Sydney - A woman whose headphone caught fire on a plane suffered burns to her face and hands, Australian officials said Wednesday, 15 March, as they warned about the dangers of battery-operated devices in-flight.
The passenger was listening to music on her own battery-operated headphones as she dozed about two hours into the trip from Beijing to Melbourne on 19 February when there was a loud explosion.
ALSO SEE: Fire Hazard 101: Everything you need to know about lithium batteries on flights
"As I went to turn around I felt burning on my face," she told the Australian Transport Safety Bureau (ATSB) which investigated the incident.
"I just grabbed my face which caused the headphones to go around my neck. I continued to feel burning so I grabbed them off and threw them on the floor.
"They were sparking and had small amounts of fire."
Flight attendants rushed to help and poured a bucket of water on the headphones, but the battery and its cover had both melted and stuck to the floor.
Pictures show the woman, who was not named, with a blackened face and neck and blisters on her hands.
Fellow passengers had to endure the smell of melted plastic, burnt electronics and singed hair for the remainder of the flight.
"People were coughing and choking the entire way home," the woman added.
The transport safety bureau, which did not identify which airline was involved, assessed that the lithium-ion batteries in the device likely caught fire.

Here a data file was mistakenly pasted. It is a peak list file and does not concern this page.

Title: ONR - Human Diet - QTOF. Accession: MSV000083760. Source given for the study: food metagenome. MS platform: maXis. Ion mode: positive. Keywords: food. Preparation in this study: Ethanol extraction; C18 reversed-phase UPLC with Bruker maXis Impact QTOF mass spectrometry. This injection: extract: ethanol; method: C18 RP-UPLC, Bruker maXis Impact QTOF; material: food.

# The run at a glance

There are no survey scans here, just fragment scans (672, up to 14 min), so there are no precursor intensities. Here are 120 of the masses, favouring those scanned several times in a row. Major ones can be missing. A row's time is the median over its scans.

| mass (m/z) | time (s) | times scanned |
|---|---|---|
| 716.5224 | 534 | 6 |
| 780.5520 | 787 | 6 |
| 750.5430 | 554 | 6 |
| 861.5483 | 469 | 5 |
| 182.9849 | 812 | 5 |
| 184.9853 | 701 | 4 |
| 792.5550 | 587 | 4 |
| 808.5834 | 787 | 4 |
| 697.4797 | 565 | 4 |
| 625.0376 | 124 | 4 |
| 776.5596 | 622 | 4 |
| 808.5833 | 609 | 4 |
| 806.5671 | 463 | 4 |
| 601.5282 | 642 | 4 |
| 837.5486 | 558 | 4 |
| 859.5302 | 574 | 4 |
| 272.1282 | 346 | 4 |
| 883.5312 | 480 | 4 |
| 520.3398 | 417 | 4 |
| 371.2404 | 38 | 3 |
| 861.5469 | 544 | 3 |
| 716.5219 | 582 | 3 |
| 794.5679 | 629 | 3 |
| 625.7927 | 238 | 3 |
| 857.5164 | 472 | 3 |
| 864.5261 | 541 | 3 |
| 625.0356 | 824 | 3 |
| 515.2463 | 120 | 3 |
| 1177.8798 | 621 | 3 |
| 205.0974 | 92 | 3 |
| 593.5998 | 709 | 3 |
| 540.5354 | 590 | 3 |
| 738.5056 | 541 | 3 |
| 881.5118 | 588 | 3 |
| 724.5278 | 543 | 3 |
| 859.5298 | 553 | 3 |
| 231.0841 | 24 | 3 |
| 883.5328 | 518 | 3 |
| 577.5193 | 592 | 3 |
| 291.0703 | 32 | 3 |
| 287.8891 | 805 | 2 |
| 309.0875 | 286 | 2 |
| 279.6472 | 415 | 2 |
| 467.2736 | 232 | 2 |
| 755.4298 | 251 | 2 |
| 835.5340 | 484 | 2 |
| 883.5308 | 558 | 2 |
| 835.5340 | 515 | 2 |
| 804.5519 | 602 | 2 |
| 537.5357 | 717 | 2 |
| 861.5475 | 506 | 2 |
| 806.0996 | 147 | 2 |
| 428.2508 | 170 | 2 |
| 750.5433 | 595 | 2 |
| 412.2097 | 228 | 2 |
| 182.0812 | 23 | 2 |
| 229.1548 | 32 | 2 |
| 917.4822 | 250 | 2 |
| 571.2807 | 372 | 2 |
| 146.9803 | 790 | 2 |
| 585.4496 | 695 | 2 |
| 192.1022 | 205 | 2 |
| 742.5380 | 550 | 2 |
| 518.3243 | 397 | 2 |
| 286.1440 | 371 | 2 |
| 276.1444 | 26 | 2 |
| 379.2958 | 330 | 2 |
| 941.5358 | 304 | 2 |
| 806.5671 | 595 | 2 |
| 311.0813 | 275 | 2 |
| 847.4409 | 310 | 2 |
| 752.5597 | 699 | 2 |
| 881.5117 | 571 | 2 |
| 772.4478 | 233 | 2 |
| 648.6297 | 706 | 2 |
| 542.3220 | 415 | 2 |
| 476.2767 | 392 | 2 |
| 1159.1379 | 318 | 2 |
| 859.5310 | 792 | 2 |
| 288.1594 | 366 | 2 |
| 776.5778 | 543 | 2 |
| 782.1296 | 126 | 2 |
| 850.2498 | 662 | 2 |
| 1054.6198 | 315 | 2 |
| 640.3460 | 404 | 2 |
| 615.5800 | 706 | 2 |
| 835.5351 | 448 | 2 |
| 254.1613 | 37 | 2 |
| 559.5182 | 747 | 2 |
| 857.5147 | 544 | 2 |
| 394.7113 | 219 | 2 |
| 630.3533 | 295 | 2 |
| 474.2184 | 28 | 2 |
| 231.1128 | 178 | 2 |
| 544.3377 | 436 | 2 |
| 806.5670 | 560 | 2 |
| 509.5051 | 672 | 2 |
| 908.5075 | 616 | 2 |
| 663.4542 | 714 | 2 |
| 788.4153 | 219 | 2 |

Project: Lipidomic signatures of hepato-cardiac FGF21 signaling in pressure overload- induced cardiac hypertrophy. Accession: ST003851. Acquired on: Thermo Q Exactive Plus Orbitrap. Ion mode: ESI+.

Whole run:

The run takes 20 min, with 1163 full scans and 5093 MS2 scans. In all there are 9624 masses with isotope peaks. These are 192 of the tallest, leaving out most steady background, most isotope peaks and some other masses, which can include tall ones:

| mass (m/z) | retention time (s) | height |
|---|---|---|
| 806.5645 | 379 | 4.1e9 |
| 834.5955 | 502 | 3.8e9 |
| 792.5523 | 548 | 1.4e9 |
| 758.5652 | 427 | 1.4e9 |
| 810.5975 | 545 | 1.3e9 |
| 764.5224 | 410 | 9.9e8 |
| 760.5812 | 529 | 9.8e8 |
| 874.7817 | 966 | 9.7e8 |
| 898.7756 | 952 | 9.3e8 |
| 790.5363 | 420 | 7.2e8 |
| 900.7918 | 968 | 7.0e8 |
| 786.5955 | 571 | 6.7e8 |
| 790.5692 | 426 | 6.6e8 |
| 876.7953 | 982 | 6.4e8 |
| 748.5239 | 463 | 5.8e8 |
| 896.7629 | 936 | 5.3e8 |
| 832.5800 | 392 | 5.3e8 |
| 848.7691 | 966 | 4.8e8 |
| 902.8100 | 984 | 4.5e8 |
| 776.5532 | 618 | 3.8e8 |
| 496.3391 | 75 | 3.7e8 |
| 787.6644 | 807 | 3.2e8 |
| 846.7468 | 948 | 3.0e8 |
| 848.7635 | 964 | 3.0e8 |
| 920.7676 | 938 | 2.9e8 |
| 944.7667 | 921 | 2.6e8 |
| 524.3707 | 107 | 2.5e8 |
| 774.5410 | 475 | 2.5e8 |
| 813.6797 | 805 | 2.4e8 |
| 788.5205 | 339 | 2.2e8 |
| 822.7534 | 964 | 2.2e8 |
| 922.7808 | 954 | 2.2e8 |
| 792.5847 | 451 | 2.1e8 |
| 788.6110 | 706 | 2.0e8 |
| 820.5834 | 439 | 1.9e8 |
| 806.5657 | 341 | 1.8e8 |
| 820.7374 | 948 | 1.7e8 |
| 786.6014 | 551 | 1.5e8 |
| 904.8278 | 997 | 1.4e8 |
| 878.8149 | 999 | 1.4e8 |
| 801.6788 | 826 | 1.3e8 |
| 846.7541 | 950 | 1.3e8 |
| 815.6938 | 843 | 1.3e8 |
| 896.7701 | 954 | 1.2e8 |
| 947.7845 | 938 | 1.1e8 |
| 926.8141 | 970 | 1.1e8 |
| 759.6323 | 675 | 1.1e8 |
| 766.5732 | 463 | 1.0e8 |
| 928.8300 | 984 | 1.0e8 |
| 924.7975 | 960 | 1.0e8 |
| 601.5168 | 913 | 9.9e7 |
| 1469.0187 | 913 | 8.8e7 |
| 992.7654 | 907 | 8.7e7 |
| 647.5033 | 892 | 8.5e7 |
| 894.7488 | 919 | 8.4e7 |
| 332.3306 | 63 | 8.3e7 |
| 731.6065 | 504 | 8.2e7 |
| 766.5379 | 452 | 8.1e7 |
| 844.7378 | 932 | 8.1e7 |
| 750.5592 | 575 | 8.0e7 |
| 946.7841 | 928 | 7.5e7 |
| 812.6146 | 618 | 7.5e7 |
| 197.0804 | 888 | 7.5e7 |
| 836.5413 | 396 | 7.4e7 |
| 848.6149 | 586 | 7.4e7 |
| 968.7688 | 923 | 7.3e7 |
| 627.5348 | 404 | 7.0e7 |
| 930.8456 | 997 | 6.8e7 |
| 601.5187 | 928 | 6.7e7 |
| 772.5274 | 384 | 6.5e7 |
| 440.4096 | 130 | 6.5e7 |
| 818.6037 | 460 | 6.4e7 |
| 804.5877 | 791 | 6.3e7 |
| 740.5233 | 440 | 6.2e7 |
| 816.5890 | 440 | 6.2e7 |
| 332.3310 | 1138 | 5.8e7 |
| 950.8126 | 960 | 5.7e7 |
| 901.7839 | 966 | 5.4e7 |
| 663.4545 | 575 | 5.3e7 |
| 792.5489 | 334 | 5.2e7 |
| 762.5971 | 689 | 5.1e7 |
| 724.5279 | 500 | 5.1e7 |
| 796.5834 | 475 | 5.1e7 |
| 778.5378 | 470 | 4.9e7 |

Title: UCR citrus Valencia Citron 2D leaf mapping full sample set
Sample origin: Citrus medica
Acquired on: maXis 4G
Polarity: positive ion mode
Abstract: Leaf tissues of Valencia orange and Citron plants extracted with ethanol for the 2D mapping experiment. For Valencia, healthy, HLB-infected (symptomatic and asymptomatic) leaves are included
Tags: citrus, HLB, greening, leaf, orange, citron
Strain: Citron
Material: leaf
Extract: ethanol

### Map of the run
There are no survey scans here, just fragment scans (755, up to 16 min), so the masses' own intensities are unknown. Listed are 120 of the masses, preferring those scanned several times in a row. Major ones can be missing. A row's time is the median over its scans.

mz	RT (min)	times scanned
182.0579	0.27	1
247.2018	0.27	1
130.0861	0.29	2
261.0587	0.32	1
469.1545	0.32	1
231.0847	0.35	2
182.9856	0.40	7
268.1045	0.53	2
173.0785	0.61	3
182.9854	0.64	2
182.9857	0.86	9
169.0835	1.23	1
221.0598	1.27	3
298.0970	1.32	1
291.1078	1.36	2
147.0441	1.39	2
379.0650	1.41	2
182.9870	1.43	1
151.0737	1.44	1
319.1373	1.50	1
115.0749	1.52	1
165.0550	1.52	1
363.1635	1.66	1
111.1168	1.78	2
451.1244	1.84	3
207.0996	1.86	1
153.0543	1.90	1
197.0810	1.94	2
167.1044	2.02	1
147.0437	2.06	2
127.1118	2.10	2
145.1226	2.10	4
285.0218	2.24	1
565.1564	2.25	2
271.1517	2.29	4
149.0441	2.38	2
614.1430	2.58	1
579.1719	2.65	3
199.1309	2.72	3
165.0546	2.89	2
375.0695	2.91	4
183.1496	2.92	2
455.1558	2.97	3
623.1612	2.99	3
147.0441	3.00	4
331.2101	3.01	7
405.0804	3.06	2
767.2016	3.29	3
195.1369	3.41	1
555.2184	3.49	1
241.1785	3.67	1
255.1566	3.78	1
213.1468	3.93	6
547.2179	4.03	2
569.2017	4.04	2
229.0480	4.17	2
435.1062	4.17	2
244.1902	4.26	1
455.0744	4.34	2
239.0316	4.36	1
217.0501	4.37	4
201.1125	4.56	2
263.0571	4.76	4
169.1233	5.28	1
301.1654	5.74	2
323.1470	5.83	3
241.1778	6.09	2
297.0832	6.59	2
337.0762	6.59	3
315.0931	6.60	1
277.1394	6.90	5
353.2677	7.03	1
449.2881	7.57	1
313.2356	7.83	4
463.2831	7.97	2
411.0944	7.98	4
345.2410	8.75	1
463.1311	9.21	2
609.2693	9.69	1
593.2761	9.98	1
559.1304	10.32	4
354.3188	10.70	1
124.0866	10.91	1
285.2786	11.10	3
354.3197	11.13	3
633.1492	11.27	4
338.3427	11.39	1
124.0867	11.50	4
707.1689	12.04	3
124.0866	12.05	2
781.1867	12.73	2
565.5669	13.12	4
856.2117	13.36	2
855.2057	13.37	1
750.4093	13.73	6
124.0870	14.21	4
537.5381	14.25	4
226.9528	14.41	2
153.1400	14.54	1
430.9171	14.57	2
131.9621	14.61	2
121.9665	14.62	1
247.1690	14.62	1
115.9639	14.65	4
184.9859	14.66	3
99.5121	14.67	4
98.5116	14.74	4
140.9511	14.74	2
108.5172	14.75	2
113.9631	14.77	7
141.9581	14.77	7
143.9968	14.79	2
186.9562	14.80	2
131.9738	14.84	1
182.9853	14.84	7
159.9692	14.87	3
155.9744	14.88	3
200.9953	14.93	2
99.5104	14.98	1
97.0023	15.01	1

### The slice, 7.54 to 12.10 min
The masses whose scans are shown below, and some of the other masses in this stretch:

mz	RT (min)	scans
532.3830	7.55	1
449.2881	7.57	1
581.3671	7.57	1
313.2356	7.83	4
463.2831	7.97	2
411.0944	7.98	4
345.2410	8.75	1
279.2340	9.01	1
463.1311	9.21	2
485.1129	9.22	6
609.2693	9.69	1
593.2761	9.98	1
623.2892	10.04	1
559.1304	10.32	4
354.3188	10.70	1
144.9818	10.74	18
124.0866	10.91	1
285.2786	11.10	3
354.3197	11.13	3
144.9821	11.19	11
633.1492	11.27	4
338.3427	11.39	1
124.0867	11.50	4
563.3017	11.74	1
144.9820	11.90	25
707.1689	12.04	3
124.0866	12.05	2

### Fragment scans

"As the range of products using batteries grows, the potential for in-flight issues increases," it said, adding that such devices needed to be stored safely if they were not being used.
Spare batteries should be kept in carry-on luggage, and not checked in, the bureau said.
The ATSB's Stuart Godley said it was the first report of headphones catching fire in Australia, but there have been a number of other phone and device battery incidents.
Last year, a flight due to leave Sydney had to be evacuated when smoke was seen coming from a passenger's hand luggage. It was later found that lithium batteries had caught fire.
Also last year, an electronic device began belching smoke then caught fire on a Qantas flight from Los Angeles to New York, with a crew member needing to use a fire extinguisher to put it out, the ATSB reported.
In another Qantas incident in 2016, attendants were alerted to smoke on a flight from Sydney to Dallas. They found a crushed and burnt out device wedged tightly in the seat.
"We've also had a case of a person using personal air purifier and the batteries in that have caught on fire on a flight," Godley told the Australian Broadcasting Corporation.
Many airlines, including South African Airways, last year barred all Samsung Galaxy Note 7 smartphones over fire risk concerns, following reports of exploding lithium-ion batteries.
SEE: SA flight-wide ban: Samsung Note 7 owners warned not to cause check-in delays
The South Korean electronics giant, which prides itself on innovation and quality, was forced to recall all its Note 7s, costing it billions of dollars.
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